Most everyone I know has picked up some new hobbies during the pandemic. For example, my wife is now incredibly into sewing and textiles; her next project will be recreating a spencer jacket from Hamilton(a musical neither of us has actually seen). Last summer, my friend Mike began designing a HeroClix campaign for himself and his son to play through. The campaign folds the end of Avengers: Endgame into an adventure set in the DC Universe, in which the Justice League must retrieve the Infinity Stones. It is extremely my shit, so I was happy to consult on it when Mike asked.
It is Mike’s fault that I’ve now purchased many new Justice League HeroClix, and that I will likely purchase more.
Good fantasy stories follow rules. Which is to say, the stories take place within worlds that bend reality’s rules yet remain internally consistent. In some cases, these stories even go so far as to make their world’s rules central to their narrative – which is the case in Kamome Shirahama’s Witch Hat Atelier.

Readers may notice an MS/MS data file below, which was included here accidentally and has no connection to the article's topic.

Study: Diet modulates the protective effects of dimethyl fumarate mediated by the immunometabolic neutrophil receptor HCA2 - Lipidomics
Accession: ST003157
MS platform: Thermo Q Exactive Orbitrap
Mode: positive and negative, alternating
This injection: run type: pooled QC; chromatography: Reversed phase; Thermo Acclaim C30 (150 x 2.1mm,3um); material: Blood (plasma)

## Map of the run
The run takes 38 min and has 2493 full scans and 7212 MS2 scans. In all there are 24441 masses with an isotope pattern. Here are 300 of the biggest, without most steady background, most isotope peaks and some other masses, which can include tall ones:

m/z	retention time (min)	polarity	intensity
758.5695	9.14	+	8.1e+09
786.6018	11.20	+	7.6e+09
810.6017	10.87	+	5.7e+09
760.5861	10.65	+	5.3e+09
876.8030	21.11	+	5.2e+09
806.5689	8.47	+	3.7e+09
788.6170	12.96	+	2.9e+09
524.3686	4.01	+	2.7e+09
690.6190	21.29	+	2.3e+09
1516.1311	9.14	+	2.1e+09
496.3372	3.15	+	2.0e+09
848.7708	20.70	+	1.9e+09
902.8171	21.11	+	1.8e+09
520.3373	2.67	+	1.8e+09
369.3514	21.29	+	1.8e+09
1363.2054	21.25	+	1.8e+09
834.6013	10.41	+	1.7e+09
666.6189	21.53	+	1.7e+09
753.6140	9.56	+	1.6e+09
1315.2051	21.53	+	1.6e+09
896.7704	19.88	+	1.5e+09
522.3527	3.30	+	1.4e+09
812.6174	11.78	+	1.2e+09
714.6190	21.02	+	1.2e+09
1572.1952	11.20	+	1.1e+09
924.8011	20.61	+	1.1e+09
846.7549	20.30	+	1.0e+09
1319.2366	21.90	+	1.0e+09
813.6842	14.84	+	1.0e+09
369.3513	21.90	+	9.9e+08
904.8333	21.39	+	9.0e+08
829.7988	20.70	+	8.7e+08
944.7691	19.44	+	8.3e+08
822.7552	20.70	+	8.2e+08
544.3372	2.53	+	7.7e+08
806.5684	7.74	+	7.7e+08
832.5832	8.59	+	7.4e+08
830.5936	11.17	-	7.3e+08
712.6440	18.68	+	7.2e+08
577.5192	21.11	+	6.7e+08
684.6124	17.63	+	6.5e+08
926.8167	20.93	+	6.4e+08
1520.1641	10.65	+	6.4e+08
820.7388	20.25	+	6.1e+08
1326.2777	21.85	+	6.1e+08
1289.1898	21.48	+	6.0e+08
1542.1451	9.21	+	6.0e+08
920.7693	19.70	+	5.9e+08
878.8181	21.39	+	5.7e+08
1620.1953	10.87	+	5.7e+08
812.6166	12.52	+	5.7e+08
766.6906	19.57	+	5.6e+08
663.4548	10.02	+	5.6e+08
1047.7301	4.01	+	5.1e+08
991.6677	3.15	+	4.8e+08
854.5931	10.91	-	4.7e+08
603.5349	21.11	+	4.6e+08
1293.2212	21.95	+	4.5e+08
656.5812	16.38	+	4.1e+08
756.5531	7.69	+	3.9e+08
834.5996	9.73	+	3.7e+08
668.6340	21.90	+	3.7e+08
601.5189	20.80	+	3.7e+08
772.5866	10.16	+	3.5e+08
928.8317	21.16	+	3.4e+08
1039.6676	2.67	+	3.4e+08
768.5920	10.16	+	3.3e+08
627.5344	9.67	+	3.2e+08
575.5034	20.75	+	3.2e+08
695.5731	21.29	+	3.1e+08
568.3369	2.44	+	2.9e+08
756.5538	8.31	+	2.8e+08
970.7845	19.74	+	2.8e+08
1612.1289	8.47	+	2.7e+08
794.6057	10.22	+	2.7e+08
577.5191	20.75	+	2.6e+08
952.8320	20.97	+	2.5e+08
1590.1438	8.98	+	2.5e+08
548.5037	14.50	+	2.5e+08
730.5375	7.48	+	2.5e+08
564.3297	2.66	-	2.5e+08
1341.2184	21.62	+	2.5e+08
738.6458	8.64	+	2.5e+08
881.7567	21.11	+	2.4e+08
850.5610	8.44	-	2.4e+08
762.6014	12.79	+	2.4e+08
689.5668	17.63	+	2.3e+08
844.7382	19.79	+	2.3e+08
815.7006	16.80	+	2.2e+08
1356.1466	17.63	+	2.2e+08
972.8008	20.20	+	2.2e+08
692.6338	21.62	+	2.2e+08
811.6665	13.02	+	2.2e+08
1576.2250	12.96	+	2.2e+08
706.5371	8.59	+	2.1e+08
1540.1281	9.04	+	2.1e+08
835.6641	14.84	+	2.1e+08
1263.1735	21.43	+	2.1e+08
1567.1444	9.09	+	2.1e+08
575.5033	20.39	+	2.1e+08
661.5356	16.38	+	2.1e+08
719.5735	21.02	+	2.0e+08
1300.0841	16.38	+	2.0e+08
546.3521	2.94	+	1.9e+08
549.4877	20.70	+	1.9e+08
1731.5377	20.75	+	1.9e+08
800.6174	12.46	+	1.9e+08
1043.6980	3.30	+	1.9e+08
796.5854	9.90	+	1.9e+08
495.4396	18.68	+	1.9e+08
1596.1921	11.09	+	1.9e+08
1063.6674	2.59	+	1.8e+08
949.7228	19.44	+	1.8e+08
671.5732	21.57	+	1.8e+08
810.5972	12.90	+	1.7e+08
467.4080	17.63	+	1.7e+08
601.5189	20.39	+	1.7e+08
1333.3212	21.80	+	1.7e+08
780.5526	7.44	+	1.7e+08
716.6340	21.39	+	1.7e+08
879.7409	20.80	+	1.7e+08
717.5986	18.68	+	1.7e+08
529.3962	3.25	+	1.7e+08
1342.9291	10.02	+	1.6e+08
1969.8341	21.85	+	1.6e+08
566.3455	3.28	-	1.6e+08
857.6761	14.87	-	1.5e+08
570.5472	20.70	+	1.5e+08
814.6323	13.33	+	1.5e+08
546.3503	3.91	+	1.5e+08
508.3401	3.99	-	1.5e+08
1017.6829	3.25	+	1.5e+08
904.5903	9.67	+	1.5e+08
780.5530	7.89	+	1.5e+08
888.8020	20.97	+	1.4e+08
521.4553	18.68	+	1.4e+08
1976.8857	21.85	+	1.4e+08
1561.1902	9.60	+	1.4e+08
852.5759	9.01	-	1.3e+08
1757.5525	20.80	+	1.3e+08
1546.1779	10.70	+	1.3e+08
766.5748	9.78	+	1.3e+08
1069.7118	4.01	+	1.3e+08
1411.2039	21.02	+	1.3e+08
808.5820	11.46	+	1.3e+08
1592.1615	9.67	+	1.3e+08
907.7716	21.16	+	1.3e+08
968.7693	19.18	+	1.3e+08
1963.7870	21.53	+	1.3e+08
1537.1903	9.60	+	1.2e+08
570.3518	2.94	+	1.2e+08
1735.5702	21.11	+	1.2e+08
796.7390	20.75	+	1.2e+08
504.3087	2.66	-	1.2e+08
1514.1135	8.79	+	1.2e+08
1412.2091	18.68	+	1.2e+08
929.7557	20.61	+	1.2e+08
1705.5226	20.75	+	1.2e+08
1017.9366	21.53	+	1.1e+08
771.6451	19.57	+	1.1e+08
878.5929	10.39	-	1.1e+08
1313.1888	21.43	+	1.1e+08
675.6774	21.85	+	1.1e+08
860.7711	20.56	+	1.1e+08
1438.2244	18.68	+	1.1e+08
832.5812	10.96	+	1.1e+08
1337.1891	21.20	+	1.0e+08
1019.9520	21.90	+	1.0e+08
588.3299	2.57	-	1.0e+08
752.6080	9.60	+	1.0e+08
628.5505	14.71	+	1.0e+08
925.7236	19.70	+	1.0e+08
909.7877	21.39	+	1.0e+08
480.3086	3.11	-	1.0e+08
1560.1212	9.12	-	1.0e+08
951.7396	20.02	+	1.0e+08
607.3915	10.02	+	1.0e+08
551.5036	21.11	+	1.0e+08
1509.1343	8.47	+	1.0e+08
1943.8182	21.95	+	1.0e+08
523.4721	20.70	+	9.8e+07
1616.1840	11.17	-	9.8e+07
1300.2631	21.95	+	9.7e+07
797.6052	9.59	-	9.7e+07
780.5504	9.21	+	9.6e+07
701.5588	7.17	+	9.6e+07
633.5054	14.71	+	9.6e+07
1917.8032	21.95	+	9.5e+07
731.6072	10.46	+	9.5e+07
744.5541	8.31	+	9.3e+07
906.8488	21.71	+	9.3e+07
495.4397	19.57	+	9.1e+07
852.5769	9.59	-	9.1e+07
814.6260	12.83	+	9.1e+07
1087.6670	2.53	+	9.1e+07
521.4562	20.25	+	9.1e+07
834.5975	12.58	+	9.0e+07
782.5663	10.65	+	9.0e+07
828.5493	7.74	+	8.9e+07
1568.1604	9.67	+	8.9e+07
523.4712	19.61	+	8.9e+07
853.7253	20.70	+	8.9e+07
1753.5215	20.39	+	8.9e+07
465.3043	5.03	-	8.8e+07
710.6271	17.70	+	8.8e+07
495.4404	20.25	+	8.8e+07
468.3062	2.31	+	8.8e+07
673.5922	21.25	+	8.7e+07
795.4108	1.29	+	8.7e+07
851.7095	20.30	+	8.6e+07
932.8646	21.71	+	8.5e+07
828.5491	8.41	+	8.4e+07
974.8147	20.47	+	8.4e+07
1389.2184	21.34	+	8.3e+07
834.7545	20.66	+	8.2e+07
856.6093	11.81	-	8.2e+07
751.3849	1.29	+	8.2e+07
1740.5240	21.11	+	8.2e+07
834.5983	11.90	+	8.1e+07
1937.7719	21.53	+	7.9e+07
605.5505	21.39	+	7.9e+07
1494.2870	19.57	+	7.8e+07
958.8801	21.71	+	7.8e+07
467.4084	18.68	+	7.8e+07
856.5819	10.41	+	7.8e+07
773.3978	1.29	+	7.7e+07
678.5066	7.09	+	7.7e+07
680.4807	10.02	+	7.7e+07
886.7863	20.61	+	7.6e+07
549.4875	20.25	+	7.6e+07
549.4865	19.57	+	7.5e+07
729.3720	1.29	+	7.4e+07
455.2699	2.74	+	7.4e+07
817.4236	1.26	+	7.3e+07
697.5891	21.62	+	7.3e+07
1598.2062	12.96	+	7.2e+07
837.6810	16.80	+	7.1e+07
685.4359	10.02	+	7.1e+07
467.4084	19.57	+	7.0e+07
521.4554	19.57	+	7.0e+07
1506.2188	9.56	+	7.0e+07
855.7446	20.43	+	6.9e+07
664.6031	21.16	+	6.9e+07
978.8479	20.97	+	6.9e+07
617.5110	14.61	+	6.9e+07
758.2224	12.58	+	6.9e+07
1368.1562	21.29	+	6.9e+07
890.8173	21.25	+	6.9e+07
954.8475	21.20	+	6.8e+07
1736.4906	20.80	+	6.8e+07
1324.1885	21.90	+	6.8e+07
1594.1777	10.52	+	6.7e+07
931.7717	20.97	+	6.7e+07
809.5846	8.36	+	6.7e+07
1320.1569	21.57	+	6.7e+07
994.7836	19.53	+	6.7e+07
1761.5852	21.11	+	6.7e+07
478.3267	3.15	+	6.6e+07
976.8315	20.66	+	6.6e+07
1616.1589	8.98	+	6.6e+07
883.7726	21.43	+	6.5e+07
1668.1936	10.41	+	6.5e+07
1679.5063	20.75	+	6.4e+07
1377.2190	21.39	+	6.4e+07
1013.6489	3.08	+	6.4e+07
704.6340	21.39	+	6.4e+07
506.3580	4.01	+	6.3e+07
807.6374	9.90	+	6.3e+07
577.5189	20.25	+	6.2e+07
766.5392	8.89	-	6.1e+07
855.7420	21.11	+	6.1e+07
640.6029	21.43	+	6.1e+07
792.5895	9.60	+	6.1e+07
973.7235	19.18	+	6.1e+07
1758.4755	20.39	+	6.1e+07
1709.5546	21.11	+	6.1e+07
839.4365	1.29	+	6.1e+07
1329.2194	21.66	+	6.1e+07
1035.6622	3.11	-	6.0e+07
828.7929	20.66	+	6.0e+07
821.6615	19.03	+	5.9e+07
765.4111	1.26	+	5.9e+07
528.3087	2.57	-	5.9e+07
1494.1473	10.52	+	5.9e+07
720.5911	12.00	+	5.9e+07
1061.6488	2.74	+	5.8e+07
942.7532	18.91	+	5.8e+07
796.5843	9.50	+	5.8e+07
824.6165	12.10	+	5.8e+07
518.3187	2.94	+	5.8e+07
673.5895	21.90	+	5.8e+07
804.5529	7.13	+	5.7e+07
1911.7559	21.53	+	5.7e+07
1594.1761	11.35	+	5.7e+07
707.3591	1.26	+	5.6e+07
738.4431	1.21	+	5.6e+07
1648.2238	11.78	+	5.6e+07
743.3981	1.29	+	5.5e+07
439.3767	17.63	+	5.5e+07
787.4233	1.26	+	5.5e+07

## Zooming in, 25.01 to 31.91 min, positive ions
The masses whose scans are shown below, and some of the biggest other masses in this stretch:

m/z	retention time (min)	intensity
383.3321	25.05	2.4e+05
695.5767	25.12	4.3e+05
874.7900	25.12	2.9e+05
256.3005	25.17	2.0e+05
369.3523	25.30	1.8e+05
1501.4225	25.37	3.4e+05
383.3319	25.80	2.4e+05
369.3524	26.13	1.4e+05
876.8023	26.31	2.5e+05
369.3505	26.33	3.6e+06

However, the best fantasy stories are not content to spell out and stick to their rules. Instead, the best fantasies break their rules in surprising, dramatic, and often foreshadowed ways. Which again, is what Witch Hat Atelier does. More than anything else, it is Witch Hat Atelier‘s constant, clever focus on breaking and bending its own rules that makes it worth reading.